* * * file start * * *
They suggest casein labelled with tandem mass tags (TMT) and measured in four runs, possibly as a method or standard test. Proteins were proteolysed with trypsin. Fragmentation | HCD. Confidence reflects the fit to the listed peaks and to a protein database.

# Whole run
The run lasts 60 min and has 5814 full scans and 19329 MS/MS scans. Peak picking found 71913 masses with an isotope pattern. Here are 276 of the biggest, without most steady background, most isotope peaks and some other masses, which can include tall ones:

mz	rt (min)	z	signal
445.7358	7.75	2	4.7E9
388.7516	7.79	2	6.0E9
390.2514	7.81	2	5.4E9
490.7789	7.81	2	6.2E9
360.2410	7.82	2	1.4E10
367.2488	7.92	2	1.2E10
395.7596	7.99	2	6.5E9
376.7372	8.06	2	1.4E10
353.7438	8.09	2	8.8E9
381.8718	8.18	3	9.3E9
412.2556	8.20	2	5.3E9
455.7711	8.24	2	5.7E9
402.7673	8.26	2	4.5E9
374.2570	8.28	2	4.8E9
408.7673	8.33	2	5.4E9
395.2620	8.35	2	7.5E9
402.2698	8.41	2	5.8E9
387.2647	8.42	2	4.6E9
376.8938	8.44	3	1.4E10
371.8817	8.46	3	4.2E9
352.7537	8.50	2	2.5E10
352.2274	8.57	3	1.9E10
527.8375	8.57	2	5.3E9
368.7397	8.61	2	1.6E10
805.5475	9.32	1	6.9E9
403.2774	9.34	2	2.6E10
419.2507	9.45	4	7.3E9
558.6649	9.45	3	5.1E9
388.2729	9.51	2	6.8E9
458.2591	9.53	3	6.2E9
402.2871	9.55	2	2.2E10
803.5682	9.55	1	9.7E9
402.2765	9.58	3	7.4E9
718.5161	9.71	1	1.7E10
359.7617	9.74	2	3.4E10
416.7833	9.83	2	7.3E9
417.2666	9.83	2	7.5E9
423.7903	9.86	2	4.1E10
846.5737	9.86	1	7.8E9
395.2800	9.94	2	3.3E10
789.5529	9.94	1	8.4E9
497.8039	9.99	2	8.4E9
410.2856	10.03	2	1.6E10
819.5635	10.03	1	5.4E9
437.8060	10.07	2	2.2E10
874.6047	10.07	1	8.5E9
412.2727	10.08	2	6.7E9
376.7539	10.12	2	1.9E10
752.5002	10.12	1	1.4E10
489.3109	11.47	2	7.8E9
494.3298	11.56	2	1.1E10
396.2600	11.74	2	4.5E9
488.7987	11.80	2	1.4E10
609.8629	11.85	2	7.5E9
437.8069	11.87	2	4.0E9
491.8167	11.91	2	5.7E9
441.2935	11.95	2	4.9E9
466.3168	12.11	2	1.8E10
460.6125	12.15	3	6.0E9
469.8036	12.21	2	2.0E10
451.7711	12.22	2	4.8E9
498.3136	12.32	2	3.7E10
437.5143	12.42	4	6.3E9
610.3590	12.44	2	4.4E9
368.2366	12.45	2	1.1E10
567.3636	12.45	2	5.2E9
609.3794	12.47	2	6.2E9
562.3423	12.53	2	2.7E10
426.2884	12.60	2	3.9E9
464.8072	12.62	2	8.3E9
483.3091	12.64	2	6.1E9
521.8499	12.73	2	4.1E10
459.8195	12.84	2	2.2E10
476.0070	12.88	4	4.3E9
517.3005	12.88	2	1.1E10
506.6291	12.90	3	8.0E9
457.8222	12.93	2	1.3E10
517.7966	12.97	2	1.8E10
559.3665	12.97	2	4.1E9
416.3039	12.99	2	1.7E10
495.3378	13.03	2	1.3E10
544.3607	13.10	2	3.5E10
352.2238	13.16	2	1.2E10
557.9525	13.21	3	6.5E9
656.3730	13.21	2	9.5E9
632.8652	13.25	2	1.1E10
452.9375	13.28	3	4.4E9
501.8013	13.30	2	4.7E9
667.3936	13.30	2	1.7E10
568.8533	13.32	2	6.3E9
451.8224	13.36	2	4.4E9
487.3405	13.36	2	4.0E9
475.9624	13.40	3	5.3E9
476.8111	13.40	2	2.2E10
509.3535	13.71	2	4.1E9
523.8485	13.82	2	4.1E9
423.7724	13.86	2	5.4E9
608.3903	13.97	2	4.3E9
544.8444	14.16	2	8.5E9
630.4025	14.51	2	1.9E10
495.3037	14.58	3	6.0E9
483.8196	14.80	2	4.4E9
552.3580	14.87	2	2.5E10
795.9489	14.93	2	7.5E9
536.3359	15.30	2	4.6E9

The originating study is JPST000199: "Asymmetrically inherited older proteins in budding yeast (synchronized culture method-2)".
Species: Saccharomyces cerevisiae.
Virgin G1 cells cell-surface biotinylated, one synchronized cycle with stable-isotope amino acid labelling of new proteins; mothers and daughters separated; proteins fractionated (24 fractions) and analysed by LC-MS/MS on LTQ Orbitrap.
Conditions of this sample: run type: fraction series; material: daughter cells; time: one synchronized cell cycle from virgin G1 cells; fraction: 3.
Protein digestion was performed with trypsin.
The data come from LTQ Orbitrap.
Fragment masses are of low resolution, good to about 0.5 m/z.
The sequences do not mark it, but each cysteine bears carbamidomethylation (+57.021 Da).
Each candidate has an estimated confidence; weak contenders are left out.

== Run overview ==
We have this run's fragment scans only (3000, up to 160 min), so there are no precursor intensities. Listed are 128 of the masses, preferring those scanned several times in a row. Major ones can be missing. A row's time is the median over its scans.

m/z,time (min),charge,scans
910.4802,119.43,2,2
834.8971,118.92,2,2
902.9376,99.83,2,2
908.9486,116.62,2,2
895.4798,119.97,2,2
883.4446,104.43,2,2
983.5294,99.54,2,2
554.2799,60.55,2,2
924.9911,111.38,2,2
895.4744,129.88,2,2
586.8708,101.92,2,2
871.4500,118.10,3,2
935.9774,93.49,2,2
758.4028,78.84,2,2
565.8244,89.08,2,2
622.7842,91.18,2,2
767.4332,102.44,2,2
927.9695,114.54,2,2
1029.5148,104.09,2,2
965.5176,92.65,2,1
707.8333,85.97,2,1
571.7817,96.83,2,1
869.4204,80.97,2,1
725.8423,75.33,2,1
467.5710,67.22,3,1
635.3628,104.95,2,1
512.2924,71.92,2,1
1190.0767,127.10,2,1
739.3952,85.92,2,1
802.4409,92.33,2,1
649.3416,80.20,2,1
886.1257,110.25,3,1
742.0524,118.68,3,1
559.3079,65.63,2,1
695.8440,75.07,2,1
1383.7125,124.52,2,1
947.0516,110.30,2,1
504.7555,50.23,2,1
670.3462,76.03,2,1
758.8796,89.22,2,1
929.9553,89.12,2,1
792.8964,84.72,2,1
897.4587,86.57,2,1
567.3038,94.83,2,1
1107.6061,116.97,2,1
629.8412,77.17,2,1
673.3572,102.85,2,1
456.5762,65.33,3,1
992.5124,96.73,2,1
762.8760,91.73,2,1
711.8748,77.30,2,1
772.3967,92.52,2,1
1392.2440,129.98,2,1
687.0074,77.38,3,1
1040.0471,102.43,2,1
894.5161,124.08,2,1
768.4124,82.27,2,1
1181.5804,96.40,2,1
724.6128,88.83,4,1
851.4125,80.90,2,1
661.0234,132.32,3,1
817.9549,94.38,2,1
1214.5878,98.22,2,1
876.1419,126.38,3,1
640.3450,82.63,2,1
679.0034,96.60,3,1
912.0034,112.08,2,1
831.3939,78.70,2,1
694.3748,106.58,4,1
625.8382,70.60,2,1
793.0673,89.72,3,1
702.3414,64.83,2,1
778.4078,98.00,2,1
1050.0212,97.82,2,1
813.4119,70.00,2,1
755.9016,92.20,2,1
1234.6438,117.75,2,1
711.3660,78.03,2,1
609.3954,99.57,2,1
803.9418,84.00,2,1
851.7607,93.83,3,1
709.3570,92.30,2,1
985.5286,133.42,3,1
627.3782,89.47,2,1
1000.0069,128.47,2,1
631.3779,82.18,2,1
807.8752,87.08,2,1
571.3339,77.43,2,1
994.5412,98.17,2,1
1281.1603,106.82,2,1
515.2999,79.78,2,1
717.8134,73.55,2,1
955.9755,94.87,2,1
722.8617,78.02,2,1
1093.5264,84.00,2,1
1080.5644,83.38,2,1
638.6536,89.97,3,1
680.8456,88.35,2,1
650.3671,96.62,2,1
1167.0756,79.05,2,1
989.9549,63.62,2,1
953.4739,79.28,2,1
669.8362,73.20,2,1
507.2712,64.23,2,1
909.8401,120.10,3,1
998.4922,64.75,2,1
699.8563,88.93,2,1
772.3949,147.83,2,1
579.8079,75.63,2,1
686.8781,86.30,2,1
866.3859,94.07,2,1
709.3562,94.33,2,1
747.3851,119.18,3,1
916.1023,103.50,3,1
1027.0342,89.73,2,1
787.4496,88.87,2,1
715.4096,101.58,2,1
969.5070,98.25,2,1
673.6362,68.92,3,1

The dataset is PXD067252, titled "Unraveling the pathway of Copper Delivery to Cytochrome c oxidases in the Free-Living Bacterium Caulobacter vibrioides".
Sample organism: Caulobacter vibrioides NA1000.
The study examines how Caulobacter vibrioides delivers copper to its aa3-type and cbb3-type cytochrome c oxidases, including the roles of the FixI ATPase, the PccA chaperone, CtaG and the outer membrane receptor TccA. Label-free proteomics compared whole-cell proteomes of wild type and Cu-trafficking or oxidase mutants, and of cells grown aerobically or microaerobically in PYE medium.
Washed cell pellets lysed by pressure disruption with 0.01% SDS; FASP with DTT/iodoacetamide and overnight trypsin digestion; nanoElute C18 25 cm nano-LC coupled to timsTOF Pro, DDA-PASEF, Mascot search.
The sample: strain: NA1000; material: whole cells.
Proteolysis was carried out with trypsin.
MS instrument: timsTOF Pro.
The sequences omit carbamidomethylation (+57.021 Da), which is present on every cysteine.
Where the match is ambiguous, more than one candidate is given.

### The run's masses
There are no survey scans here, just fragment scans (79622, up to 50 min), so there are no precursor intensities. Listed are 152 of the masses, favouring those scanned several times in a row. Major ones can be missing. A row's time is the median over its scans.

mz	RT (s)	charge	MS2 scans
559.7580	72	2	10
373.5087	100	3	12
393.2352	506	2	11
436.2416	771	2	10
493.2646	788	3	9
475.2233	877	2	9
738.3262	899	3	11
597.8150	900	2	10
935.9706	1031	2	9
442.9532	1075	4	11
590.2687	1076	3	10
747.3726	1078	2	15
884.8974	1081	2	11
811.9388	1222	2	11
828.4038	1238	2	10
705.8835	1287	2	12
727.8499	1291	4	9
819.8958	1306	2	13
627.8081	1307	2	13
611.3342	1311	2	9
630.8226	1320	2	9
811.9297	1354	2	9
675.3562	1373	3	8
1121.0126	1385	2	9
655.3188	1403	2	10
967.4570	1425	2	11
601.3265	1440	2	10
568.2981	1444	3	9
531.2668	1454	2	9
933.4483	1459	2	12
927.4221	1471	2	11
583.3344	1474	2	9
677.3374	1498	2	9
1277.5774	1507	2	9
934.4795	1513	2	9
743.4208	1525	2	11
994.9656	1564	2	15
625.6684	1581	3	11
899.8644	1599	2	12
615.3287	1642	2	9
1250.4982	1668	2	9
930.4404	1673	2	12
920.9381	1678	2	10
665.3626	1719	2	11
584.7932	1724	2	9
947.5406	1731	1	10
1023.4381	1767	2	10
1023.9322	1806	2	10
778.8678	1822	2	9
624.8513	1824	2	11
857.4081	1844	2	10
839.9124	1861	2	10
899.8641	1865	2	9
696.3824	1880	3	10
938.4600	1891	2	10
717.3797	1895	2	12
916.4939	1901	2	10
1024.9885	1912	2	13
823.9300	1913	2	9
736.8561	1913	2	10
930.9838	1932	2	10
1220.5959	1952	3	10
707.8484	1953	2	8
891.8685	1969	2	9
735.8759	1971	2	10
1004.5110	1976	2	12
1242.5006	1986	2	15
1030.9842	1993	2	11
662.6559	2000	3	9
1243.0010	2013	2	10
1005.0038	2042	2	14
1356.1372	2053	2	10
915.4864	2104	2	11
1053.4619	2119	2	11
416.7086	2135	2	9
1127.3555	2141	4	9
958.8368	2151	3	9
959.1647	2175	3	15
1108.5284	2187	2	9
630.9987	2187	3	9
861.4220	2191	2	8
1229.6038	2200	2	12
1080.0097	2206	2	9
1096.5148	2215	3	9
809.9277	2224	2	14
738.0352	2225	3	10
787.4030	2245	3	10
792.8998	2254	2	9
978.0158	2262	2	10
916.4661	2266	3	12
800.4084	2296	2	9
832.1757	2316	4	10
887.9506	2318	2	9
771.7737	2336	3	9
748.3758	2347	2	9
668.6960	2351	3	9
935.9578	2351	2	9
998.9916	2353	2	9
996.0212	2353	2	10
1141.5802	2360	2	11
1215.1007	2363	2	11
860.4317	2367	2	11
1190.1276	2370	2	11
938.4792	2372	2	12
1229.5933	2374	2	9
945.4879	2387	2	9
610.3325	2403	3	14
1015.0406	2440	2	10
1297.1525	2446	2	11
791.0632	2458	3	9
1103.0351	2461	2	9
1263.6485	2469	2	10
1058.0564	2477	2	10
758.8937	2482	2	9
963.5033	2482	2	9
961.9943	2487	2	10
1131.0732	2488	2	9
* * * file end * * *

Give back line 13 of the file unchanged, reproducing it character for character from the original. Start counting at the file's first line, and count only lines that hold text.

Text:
353.7438	8.09	2	8.8E9